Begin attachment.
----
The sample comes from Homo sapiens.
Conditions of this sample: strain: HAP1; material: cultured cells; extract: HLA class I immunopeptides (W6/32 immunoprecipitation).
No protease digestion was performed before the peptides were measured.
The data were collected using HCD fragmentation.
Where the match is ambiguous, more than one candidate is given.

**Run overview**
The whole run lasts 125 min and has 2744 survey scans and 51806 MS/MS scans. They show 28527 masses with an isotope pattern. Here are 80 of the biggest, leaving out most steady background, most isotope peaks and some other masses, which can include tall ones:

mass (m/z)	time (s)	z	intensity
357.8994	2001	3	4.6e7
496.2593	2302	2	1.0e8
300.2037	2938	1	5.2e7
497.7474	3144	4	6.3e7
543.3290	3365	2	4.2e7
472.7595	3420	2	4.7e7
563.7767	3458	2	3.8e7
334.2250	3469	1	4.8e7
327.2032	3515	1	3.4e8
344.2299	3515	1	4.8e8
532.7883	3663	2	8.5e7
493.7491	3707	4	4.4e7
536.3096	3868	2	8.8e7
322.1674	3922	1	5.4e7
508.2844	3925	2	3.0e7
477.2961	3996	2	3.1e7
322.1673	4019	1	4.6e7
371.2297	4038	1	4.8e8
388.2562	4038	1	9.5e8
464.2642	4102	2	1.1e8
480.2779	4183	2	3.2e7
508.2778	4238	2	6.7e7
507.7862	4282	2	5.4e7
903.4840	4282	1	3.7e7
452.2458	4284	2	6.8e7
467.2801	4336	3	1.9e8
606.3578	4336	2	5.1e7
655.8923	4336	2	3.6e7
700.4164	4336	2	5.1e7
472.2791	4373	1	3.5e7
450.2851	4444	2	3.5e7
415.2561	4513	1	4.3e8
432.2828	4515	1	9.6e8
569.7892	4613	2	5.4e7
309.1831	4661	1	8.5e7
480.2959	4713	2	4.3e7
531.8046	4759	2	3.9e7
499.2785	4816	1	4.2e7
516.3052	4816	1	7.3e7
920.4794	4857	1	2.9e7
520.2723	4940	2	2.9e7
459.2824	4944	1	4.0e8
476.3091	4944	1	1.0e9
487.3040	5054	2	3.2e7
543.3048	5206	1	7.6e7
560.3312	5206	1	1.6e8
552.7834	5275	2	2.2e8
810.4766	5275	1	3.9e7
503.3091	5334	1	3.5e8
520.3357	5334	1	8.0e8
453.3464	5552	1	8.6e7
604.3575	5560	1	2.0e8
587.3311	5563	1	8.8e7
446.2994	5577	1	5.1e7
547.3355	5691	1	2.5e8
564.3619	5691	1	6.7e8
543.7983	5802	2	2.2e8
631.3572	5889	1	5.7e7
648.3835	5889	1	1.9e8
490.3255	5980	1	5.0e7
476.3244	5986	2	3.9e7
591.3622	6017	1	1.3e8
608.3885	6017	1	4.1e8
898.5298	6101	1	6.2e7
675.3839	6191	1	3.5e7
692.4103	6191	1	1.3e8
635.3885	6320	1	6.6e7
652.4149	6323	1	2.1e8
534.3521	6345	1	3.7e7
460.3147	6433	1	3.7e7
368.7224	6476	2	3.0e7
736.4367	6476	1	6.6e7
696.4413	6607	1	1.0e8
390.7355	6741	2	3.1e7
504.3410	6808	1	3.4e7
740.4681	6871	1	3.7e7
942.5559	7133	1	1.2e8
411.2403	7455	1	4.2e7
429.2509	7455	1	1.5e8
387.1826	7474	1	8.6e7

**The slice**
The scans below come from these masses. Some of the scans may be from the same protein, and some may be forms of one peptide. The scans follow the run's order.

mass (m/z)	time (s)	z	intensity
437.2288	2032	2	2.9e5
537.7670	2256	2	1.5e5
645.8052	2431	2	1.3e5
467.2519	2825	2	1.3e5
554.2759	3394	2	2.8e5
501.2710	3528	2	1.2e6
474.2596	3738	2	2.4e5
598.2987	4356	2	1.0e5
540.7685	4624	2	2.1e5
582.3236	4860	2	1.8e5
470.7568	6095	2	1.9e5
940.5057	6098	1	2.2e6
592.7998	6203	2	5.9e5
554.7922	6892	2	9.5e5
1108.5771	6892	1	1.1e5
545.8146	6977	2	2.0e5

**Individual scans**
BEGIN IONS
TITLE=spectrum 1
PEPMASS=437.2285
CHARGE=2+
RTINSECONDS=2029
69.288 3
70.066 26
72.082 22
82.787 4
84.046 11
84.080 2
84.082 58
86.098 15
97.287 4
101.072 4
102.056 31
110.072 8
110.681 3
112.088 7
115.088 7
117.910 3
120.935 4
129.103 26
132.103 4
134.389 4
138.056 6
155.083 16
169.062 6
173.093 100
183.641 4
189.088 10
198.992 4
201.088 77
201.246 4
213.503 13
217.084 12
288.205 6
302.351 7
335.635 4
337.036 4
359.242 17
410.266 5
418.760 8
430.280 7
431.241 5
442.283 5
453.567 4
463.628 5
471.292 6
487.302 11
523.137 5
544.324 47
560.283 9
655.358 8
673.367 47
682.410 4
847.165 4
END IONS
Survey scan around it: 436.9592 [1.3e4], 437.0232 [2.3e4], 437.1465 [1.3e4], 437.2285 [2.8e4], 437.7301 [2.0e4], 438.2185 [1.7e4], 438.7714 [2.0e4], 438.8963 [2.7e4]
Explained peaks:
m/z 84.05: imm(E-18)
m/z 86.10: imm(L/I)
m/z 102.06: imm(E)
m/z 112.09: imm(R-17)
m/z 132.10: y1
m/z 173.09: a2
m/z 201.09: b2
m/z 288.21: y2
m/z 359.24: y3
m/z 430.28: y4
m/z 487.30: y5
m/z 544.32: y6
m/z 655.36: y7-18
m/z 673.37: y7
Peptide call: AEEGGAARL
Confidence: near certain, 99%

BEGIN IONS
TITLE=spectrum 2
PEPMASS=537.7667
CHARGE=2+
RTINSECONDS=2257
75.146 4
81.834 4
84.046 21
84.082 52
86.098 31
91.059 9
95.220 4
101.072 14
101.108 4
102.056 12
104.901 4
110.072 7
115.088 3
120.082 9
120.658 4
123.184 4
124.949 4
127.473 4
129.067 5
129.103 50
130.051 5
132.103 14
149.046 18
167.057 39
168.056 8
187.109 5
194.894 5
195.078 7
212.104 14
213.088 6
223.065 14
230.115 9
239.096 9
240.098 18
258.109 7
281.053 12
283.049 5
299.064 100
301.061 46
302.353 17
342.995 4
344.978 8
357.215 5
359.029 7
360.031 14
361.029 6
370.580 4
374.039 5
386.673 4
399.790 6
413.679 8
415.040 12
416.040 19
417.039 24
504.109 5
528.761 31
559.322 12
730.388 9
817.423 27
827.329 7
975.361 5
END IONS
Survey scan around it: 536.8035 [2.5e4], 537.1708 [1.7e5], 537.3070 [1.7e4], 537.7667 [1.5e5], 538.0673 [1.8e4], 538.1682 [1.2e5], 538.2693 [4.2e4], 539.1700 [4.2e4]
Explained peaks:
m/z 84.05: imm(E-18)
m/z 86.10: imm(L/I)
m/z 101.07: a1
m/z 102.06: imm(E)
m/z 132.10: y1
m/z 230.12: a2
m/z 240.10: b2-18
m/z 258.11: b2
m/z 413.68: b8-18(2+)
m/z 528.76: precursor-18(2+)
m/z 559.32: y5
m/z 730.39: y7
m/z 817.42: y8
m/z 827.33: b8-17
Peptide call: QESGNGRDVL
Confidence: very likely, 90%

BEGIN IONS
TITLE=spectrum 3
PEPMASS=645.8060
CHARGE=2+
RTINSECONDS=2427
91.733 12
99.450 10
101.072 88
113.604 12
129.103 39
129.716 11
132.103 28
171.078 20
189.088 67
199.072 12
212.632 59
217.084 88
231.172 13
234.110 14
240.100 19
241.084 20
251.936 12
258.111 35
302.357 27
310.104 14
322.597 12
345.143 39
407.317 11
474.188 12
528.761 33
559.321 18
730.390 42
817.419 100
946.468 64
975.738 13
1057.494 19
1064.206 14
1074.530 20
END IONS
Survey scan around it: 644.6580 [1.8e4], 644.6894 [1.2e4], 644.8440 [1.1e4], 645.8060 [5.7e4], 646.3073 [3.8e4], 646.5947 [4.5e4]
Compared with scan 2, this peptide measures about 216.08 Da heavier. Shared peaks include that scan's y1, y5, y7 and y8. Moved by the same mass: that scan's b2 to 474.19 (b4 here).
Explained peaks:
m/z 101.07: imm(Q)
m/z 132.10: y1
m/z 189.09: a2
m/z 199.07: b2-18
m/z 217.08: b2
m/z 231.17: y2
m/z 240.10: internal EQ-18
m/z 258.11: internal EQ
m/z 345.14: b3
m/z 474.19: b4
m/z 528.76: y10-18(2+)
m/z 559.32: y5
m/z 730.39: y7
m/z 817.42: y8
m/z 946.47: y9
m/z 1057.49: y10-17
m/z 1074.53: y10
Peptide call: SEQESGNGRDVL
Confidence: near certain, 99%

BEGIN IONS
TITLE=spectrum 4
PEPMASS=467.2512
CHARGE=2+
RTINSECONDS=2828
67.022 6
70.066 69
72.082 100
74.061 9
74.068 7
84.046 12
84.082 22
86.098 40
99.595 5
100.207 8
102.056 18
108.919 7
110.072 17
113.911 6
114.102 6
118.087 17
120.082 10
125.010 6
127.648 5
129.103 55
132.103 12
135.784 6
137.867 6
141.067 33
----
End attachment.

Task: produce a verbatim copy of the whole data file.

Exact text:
The sample comes from Homo sapiens.
Conditions of this sample: strain: HAP1; material: cultured cells; extract: HLA class I immunopeptides (W6/32 immunoprecipitation).
No protease digestion was performed before the peptides were measured.
The data were collected using HCD fragmentation.
Where the match is ambiguous, more than one candidate is given.

**Run overview**
The whole run lasts 125 min and has 2744 survey scans and 51806 MS/MS scans. They show 28527 masses with an isotope pattern. Here are 80 of the biggest, leaving out most steady background, most isotope peaks and some other masses, which can include tall ones:

mass (m/z)	time (s)	z	intensity
357.8994	2001	3	4.6e7
496.2593	2302	2	1.0e8
300.2037	2938	1	5.2e7
497.7474	3144	4	6.3e7
543.3290	3365	2	4.2e7
472.7595	3420	2	4.7e7
563.7767	3458	2	3.8e7
334.2250	3469	1	4.8e7
327.2032	3515	1	3.4e8
344.2299	3515	1	4.8e8
532.7883	3663	2	8.5e7
493.7491	3707	4	4.4e7
536.3096	3868	2	8.8e7
322.1674	3922	1	5.4e7
508.2844	3925	2	3.0e7
477.2961	3996	2	3.1e7
322.1673	4019	1	4.6e7
371.2297	4038	1	4.8e8
388.2562	4038	1	9.5e8
464.2642	4102	2	1.1e8
480.2779	4183	2	3.2e7
508.2778	4238	2	6.7e7
507.7862	4282	2	5.4e7
903.4840	4282	1	3.7e7
452.2458	4284	2	6.8e7
467.2801	4336	3	1.9e8
606.3578	4336	2	5.1e7
655.8923	4336	2	3.6e7
700.4164	4336	2	5.1e7
472.2791	4373	1	3.5e7
450.2851	4444	2	3.5e7
415.2561	4513	1	4.3e8
432.2828	4515	1	9.6e8
569.7892	4613	2	5.4e7
309.1831	4661	1	8.5e7
480.2959	4713	2	4.3e7
531.8046	4759	2	3.9e7
499.2785	4816	1	4.2e7
516.3052	4816	1	7.3e7
920.4794	4857	1	2.9e7
520.2723	4940	2	2.9e7
459.2824	4944	1	4.0e8
476.3091	4944	1	1.0e9
487.3040	5054	2	3.2e7
543.3048	5206	1	7.6e7
560.3312	5206	1	1.6e8
552.7834	5275	2	2.2e8
810.4766	5275	1	3.9e7
503.3091	5334	1	3.5e8
520.3357	5334	1	8.0e8
453.3464	5552	1	8.6e7
604.3575	5560	1	2.0e8
587.3311	5563	1	8.8e7
446.2994	5577	1	5.1e7
547.3355	5691	1	2.5e8
564.3619	5691	1	6.7e8
543.7983	5802	2	2.2e8
631.3572	5889	1	5.7e7
648.3835	5889	1	1.9e8
490.3255	5980	1	5.0e7
476.3244	5986	2	3.9e7
591.3622	6017	1	1.3e8
608.3885	6017	1	4.1e8
898.5298	6101	1	6.2e7
675.3839	6191	1	3.5e7
692.4103	6191	1	1.3e8
635.3885	6320	1	6.6e7
652.4149	6323	1	2.1e8
534.3521	6345	1	3.7e7
460.3147	6433	1	3.7e7
368.7224	6476	2	3.0e7
736.4367	6476	1	6.6e7
696.4413	6607	1	1.0e8
390.7355	6741	2	3.1e7
504.3410	6808	1	3.4e7
740.4681	6871	1	3.7e7
942.5559	7133	1	1.2e8
411.2403	7455	1	4.2e7
429.2509	7455	1	1.5e8
387.1826	7474	1	8.6e7

**The slice**
The scans below come from these masses. Some of the scans may be from the same protein, and some may be forms of one peptide. The scans follow the run's order.

mass (m/z)	time (s)	z	intensity
437.2288	2032	2	2.9e5
537.7670	2256	2	1.5e5
645.8052	2431	2	1.3e5
467.2519	2825	2	1.3e5
554.2759	3394	2	2.8e5
501.2710	3528	2	1.2e6
474.2596	3738	2	2.4e5
598.2987	4356	2	1.0e5
540.7685	4624	2	2.1e5
582.3236	4860	2	1.8e5
470.7568	6095	2	1.9e5
940.5057	6098	1	2.2e6
592.7998	6203	2	5.9e5
554.7922	6892	2	9.5e5
1108.5771	6892	1	1.1e5
545.8146	6977	2	2.0e5

**Individual scans**
BEGIN IONS
TITLE=spectrum 1
PEPMASS=437.2285
CHARGE=2+
RTINSECONDS=2029
69.288 3
70.066 26
72.082 22
82.787 4
84.046 11
84.080 2
84.082 58
86.098 15
97.287 4
101.072 4
102.056 31
110.072 8
110.681 3
112.088 7
115.088 7
117.910 3
120.935 4
129.103 26
132.103 4
134.389 4
138.056 6
155.083 16
169.062 6
173.093 100
183.641 4
189.088 10
198.992 4
201.088 77
201.246 4
213.503 13
217.084 12
288.205 6
302.351 7
335.635 4
337.036 4
359.242 17
410.266 5
418.760 8
430.280 7
431.241 5
442.283 5
453.567 4
463.628 5
471.292 6
487.302 11
523.137 5
544.324 47
560.283 9
655.358 8
673.367 47
682.410 4
847.165 4
END IONS
Survey scan around it: 436.9592 [1.3e4], 437.0232 [2.3e4], 437.1465 [1.3e4], 437.2285 [2.8e4], 437.7301 [2.0e4], 438.2185 [1.7e4], 438.7714 [2.0e4], 438.8963 [2.7e4]
Explained peaks:
m/z 84.05: imm(E-18)
m/z 86.10: imm(L/I)
m/z 102.06: imm(E)
m/z 112.09: imm(R-17)
m/z 132.10: y1
m/z 173.09: a2
m/z 201.09: b2
m/z 288.21: y2
m/z 359.24: y3
m/z 430.28: y4
m/z 487.30: y5
m/z 544.32: y6
m/z 655.36: y7-18
m/z 673.37: y7
Peptide call: AEEGGAARL
Confidence: near certain, 99%

BEGIN IONS
TITLE=spectrum 2
PEPMASS=537.7667
CHARGE=2+
RTINSECONDS=2257
75.146 4
81.834 4
84.046 21
84.082 52
86.098 31
91.059 9
95.220 4
101.072 14
101.108 4
102.056 12
104.901 4
110.072 7
115.088 3
120.082 9
120.658 4
123.184 4
124.949 4
127.473 4
129.067 5
129.103 50
130.051 5
132.103 14
149.046 18
167.057 39
168.056 8
187.109 5
194.894 5
195.078 7
212.104 14
213.088 6
223.065 14
230.115 9
239.096 9
240.098 18
258.109 7
281.053 12
283.049 5
299.064 100
301.061 46
302.353 17
342.995 4
344.978 8
357.215 5
359.029 7
360.031 14
361.029 6
370.580 4
374.039 5
386.673 4
399.790 6
413.679 8
415.040 12
416.040 19
417.039 24
504.109 5
528.761 31
559.322 12
730.388 9
817.423 27
827.329 7
975.361 5
END IONS
Survey scan around it: 536.8035 [2.5e4], 537.1708 [1.7e5], 537.3070 [1.7e4], 537.7667 [1.5e5], 538.0673 [1.8e4], 538.1682 [1.2e5], 538.2693 [4.2e4], 539.1700 [4.2e4]
Explained peaks:
m/z 84.05: imm(E-18)
m/z 86.10: imm(L/I)
m/z 101.07: a1
m/z 102.06: imm(E)
m/z 132.10: y1
m/z 230.12: a2
m/z 240.10: b2-18
m/z 258.11: b2
m/z 413.68: b8-18(2+)
m/z 528.76: precursor-18(2+)
m/z 559.32: y5
m/z 730.39: y7
m/z 817.42: y8
m/z 827.33: b8-17
Peptide call: QESGNGRDVL
Confidence: very likely, 90%

BEGIN IONS
TITLE=spectrum 3
PEPMASS=645.8060
CHARGE=2+
RTINSECONDS=2427
91.733 12
99.450 10
101.072 88
113.604 12
129.103 39
129.716 11
132.103 28
171.078 20
189.088 67
199.072 12
212.632 59
217.084 88
231.172 13
234.110 14
240.100 19
241.084 20
251.936 12
258.111 35
302.357 27
310.104 14
322.597 12
345.143 39
407.317 11
474.188 12
528.761 33
559.321 18
730.390 42
817.419 100
946.468 64
975.738 13
1057.494 19
1064.206 14
1074.530 20
END IONS
Survey scan around it: 644.6580 [1.8e4], 644.6894 [1.2e4], 644.8440 [1.1e4], 645.8060 [5.7e4], 646.3073 [3.8e4], 646.5947 [4.5e4]
Compared with scan 2, this peptide measures about 216.08 Da heavier. Shared peaks include that scan's y1, y5, y7 and y8. Moved by the same mass: that scan's b2 to 474.19 (b4 here).
Explained peaks:
m/z 101.07: imm(Q)
m/z 132.10: y1
m/z 189.09: a2
m/z 199.07: b2-18
m/z 217.08: b2
m/z 231.17: y2
m/z 240.10: internal EQ-18
m/z 258.11: internal EQ
m/z 345.14: b3
m/z 474.19: b4
m/z 528.76: y10-18(2+)
m/z 559.32: y5
m/z 730.39: y7
m/z 817.42: y8
m/z 946.47: y9
m/z 1057.49: y10-17
m/z 1074.53: y10
Peptide call: SEQESGNGRDVL
Confidence: near certain, 99%

BEGIN IONS
TITLE=spectrum 4
PEPMASS=467.2512
CHARGE=2+
RTINSECONDS=2828
67.022 6
70.066 69
72.082 100
74.061 9
74.068 7
84.046 12
84.082 22
86.098 40
99.595 5
100.207 8
102.056 18
108.919 7
110.072 17
113.911 6
114.102 6
118.087 17
120.082 10
125.010 6
127.648 5
129.103 55
132.103 12
135.784 6
137.867 6
141.067 33